I am Marco, a medical doctor from Germany. I am on Thaiboxing for more than 20 years now. I am sure that martial arts will absolutely not affect your vocal tract in a negative way. The opposite is the truth. Your good physical (and mental) condition will help you a lot.

    Greetings from Germany, Chok-Dee (means "Good luck" in the Thai language),

    PS.: Chok-Dee we say in Thaiboxing when starting a fight. There is also a very good film with the same title. You find the trailer here: https://youtube.com/watch?v=7pDQgafOvOo
  • ListeningtooListeningtoo 2.0 PRO Posts: 7

    I used to train wing chung which is a special style of kung fu. I noticed, that some skills of my wing chung training now come in handy for the singing. Wing chung focuses on a good stance, where you channel your weight and energy into the ground. Ken's description of the sensation you have while activating your support is very much the same as the technique for this good stance - especially the feeling you should have around the kidneys and the lower back. Wing chung teaches you to have a good root to the ground and a flexible upper body and I feel it's the same with singing...

    Greetings, Listeningtoo
  • Klaus_TKlaus_T Moderator, 2.0 PRO Posts: 2,362
    Hi @EdgeJay , I agree with @Listeningtoo , at least for Wing Chun, which I did years ago, I felt now with the singing, it helped with the breathing. I see a lot of people having trouble to not breathe with raising chest/shoulders, and in the first form (forms are standard drills) you are taught to stay in the stance as still and level as possible while executing arm movements, so as to not change angles while you breathe. thus, you learn how to not use your chest in breathing, keeping your shoulders low, etc. Wing Chun is a very soft martial art, both in how the training is conducted and how they think about fighting, so it might be different for other MAs, but as some others said, knowing your body and how to control it will always give you some advantage when you try to learn a new skill.

    best, Klaus

  • DaveNDaveN Pro, 2.0 PRO Posts: 17

    I think of the beginning ceremony of my old art... "Skikkin Haramitsou Daikomyo"

    btw, the literal meaning of "Shikin Haramitsu Daikomyo" is:

    "Every encounter (may) contain the perfection of the Great Light "Daikomyo" (we seek)..

    or for westerners- "pay attention, and you might learn something"

    Ikkan Ninpo!
  • DaveNDaveN Pro, 2.0 PRO Posts: 17
    Interesting thread.
    From my own experience in classical (stood the test of time) martial arts I instantly recognised Ken's material, and method of transmitting it, as "The Real Thing"...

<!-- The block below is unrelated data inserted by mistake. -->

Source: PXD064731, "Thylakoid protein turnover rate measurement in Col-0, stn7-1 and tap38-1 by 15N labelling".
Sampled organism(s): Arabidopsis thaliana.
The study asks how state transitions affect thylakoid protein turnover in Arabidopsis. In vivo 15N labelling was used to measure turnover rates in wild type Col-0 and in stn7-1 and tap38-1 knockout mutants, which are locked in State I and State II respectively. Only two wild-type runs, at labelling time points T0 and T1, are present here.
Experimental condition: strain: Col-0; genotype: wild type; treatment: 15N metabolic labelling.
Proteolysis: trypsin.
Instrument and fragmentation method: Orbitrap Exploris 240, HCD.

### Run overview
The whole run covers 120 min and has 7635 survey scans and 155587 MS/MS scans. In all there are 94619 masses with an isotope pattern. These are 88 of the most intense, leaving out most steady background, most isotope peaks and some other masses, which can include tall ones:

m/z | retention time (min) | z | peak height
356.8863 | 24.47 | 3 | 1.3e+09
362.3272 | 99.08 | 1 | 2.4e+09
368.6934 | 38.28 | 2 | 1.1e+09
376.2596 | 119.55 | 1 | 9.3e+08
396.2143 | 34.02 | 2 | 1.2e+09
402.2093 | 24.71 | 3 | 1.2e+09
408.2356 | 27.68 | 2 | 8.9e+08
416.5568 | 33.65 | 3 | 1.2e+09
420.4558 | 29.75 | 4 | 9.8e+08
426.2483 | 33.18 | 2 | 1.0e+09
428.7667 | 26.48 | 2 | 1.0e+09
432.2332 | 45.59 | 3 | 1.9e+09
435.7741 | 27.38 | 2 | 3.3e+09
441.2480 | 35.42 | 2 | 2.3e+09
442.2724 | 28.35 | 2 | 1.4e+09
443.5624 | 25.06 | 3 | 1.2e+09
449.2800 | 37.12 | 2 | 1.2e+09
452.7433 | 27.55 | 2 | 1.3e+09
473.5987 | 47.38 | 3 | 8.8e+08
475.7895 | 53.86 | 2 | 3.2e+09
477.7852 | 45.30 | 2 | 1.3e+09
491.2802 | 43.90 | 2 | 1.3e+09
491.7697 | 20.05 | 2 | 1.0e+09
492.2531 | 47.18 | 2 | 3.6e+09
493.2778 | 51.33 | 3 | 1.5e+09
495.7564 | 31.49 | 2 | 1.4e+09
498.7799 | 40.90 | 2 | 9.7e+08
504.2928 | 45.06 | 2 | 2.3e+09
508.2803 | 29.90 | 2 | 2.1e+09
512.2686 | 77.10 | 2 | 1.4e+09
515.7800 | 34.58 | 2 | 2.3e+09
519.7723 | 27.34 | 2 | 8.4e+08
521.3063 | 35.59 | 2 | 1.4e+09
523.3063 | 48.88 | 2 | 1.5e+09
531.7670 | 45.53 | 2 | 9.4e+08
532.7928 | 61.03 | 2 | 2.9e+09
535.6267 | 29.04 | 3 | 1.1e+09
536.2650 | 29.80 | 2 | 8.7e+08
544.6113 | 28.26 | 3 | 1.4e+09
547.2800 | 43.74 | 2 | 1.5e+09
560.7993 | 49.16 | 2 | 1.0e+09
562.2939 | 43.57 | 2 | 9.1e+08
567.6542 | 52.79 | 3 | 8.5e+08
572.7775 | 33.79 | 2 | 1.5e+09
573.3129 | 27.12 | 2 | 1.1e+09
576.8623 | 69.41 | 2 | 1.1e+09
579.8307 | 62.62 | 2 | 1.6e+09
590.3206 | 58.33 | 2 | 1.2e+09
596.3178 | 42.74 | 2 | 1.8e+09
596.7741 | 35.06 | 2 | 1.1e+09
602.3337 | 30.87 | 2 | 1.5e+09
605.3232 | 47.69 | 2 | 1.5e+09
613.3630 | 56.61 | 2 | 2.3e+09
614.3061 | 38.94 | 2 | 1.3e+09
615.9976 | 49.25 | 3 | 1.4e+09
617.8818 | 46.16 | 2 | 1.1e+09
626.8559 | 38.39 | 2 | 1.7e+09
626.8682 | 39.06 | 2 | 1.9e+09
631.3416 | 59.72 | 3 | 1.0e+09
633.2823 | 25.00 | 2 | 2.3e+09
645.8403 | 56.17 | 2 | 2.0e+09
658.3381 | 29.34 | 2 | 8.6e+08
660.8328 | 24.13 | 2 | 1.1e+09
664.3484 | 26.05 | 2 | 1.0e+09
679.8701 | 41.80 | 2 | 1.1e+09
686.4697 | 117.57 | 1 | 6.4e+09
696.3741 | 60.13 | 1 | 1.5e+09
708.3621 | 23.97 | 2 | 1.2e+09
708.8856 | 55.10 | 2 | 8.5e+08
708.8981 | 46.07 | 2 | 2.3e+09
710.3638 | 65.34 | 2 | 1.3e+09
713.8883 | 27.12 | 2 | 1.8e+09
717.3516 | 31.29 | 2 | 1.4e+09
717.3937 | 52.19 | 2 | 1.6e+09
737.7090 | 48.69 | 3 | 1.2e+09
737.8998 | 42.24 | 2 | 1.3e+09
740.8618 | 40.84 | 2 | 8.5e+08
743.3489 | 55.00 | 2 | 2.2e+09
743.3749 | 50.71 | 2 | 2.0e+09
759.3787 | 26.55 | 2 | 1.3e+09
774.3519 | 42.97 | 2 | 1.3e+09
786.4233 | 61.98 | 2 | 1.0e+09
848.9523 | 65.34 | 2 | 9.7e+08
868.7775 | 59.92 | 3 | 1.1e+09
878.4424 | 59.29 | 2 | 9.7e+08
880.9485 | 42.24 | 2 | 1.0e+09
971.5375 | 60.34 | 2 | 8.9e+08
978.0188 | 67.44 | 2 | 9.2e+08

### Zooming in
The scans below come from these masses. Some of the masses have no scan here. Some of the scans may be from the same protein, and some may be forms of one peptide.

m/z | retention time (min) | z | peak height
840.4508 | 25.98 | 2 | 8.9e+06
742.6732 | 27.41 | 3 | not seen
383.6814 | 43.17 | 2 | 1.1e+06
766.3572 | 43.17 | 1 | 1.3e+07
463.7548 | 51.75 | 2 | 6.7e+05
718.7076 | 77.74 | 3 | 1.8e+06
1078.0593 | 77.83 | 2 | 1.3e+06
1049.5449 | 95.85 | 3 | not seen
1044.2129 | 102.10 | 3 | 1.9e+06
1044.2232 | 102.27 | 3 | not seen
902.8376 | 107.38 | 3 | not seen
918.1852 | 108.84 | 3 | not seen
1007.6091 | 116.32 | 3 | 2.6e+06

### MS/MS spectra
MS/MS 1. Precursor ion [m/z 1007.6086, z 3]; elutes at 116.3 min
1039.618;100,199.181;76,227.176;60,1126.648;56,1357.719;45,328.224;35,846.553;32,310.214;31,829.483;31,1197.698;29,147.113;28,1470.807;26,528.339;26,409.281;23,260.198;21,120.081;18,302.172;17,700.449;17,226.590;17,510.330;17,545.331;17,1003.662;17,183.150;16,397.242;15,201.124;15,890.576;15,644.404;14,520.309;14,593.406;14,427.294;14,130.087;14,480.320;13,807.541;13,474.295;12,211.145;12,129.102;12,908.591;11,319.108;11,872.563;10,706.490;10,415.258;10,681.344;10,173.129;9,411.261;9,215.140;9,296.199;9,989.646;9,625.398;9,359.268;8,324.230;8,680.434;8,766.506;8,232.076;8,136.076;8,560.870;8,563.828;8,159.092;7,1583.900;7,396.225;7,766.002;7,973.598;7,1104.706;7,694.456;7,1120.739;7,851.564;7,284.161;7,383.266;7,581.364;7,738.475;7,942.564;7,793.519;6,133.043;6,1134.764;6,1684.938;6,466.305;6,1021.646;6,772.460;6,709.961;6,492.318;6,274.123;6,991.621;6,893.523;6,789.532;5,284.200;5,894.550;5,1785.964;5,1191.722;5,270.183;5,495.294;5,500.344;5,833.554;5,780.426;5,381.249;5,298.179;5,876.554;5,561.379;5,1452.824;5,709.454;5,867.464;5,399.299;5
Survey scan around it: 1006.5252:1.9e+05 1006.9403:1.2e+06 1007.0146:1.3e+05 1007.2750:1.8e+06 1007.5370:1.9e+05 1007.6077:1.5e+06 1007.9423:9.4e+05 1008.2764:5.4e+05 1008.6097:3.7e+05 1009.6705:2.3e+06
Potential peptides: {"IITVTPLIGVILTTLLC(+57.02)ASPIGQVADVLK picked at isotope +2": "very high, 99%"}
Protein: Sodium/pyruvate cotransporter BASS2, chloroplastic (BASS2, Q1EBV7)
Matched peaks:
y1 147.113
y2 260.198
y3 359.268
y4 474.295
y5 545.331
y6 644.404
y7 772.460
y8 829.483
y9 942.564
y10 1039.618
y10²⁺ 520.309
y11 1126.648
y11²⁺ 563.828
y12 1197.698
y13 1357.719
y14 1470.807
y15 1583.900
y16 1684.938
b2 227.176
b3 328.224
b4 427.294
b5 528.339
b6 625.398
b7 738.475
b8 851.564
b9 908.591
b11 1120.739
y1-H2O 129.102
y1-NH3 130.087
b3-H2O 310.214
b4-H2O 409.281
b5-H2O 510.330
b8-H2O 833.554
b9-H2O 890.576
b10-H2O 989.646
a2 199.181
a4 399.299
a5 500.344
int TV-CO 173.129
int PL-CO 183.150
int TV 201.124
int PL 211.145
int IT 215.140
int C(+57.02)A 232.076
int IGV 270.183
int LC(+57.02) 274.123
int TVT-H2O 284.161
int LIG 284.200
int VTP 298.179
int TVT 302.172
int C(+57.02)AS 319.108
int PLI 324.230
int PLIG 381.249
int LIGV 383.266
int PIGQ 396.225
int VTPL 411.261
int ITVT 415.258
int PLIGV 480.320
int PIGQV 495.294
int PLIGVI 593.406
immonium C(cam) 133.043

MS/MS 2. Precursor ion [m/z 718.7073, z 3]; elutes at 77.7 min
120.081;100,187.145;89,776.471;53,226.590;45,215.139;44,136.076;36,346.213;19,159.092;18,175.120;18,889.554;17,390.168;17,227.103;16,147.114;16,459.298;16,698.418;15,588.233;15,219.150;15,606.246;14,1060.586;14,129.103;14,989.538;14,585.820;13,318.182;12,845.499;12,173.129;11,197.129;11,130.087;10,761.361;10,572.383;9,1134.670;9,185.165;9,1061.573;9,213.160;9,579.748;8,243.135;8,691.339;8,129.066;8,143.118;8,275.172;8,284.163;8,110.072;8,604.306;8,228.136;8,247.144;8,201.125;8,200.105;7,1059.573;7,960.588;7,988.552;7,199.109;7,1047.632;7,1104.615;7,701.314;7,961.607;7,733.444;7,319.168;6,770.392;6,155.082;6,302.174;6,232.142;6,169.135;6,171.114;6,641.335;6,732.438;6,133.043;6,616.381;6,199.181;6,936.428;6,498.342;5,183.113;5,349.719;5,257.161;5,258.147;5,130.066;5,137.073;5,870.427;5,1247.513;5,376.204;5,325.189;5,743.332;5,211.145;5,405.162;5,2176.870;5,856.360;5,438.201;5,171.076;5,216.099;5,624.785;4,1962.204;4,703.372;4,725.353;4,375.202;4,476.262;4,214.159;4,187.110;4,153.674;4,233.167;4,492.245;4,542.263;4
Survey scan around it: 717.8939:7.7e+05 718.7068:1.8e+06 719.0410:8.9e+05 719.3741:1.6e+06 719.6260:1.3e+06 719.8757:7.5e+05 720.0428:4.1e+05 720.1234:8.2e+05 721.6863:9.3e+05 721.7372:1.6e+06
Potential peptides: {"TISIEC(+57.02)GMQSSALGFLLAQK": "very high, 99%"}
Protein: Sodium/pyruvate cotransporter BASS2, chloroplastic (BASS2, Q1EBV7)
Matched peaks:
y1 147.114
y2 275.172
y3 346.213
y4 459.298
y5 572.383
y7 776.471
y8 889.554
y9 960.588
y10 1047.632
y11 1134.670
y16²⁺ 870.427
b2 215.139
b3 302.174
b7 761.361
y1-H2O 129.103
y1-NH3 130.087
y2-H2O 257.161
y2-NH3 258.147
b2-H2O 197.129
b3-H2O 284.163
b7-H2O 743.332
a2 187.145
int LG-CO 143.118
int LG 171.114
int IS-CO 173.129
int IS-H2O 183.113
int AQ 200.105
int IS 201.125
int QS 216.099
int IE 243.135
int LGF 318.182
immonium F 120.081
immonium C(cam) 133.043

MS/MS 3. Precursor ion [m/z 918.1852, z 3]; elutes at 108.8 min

On breathing- a short IN breath with a LONG exhale, will alter the blood chemistry and lead to a lower heart rate, along with a feeling of relaxed wellbeing. This is useful to combat anxiety, panic attacks or "butterflies" from stressful situations.
    Think 7/11. count 7 in, 11 exhale.

    This method of breathing would seem to be the same as used for singing....

  • Furious_PhilFurious_Phil Moderator, Pro, 2.0 PRO, 3.0 Streaming Posts: 1,421
    @dave, Yes, I find it very close in nature as well.
  • Klaus_TKlaus_T Moderator, 2.0 PRO Posts: 2,362
    has any of you ever practiced "iron shirt" breathing? I never got into it very deeply, but in my kung fu times I heard about it, and experimented with it a bit, you basically pull your belly in while breathing in, and expand while breathing out, so opposite of what is intuitive. it is meant to keep the shape of the belly consistent (some kung fu techniques are very sensitive when it comes to angles), protect your core when getting punched in the stomach area, and also to learn to coordinate breathing in general. although I can't prove it, and it was years ago, I think it was a great help for me with anything to do with breathing.
  • Furious_PhilFurious_Phil Moderator, Pro, 2.0 PRO, 3.0 Streaming Posts: 1,421
    I in fact did similar training to that via a Bujinkan offshoot.
    Any form of breath control is beneficial, even if it is the inversion of what we are now targeting.
    There is a tendency in the beginning to panic a little when we near air supply depletion, whereas SCUBA divers, Yoga people and martial artists (etc) don't tend to get that, as they've been trained to meter their breath properly
  • Klaus_TKlaus_T Moderator, 2.0 PRO Posts: 2,362
    @Furious_Phil , cool, yeah I agree, I believe anything that directs the focus in this direction will be beneficial somehow. Speaking of being low on oxygen, I have recently learned about the Wim Hof Method, and tried it for a few sessions, I think you might find that interesting. I am not able to say whether or not it will be any good, neither for singing nor in general, but the guy certainly is fascinating. one part of it is some sort of hyperventilation, after which you hold your breath, and I was surpriesed how long you can atually hold it. I always hated diving at the swimming pool, I always got that panic feeling you describe after a short while, so I didn't think I would be able to hold it that long, I think it was about 1:30 min right off the bat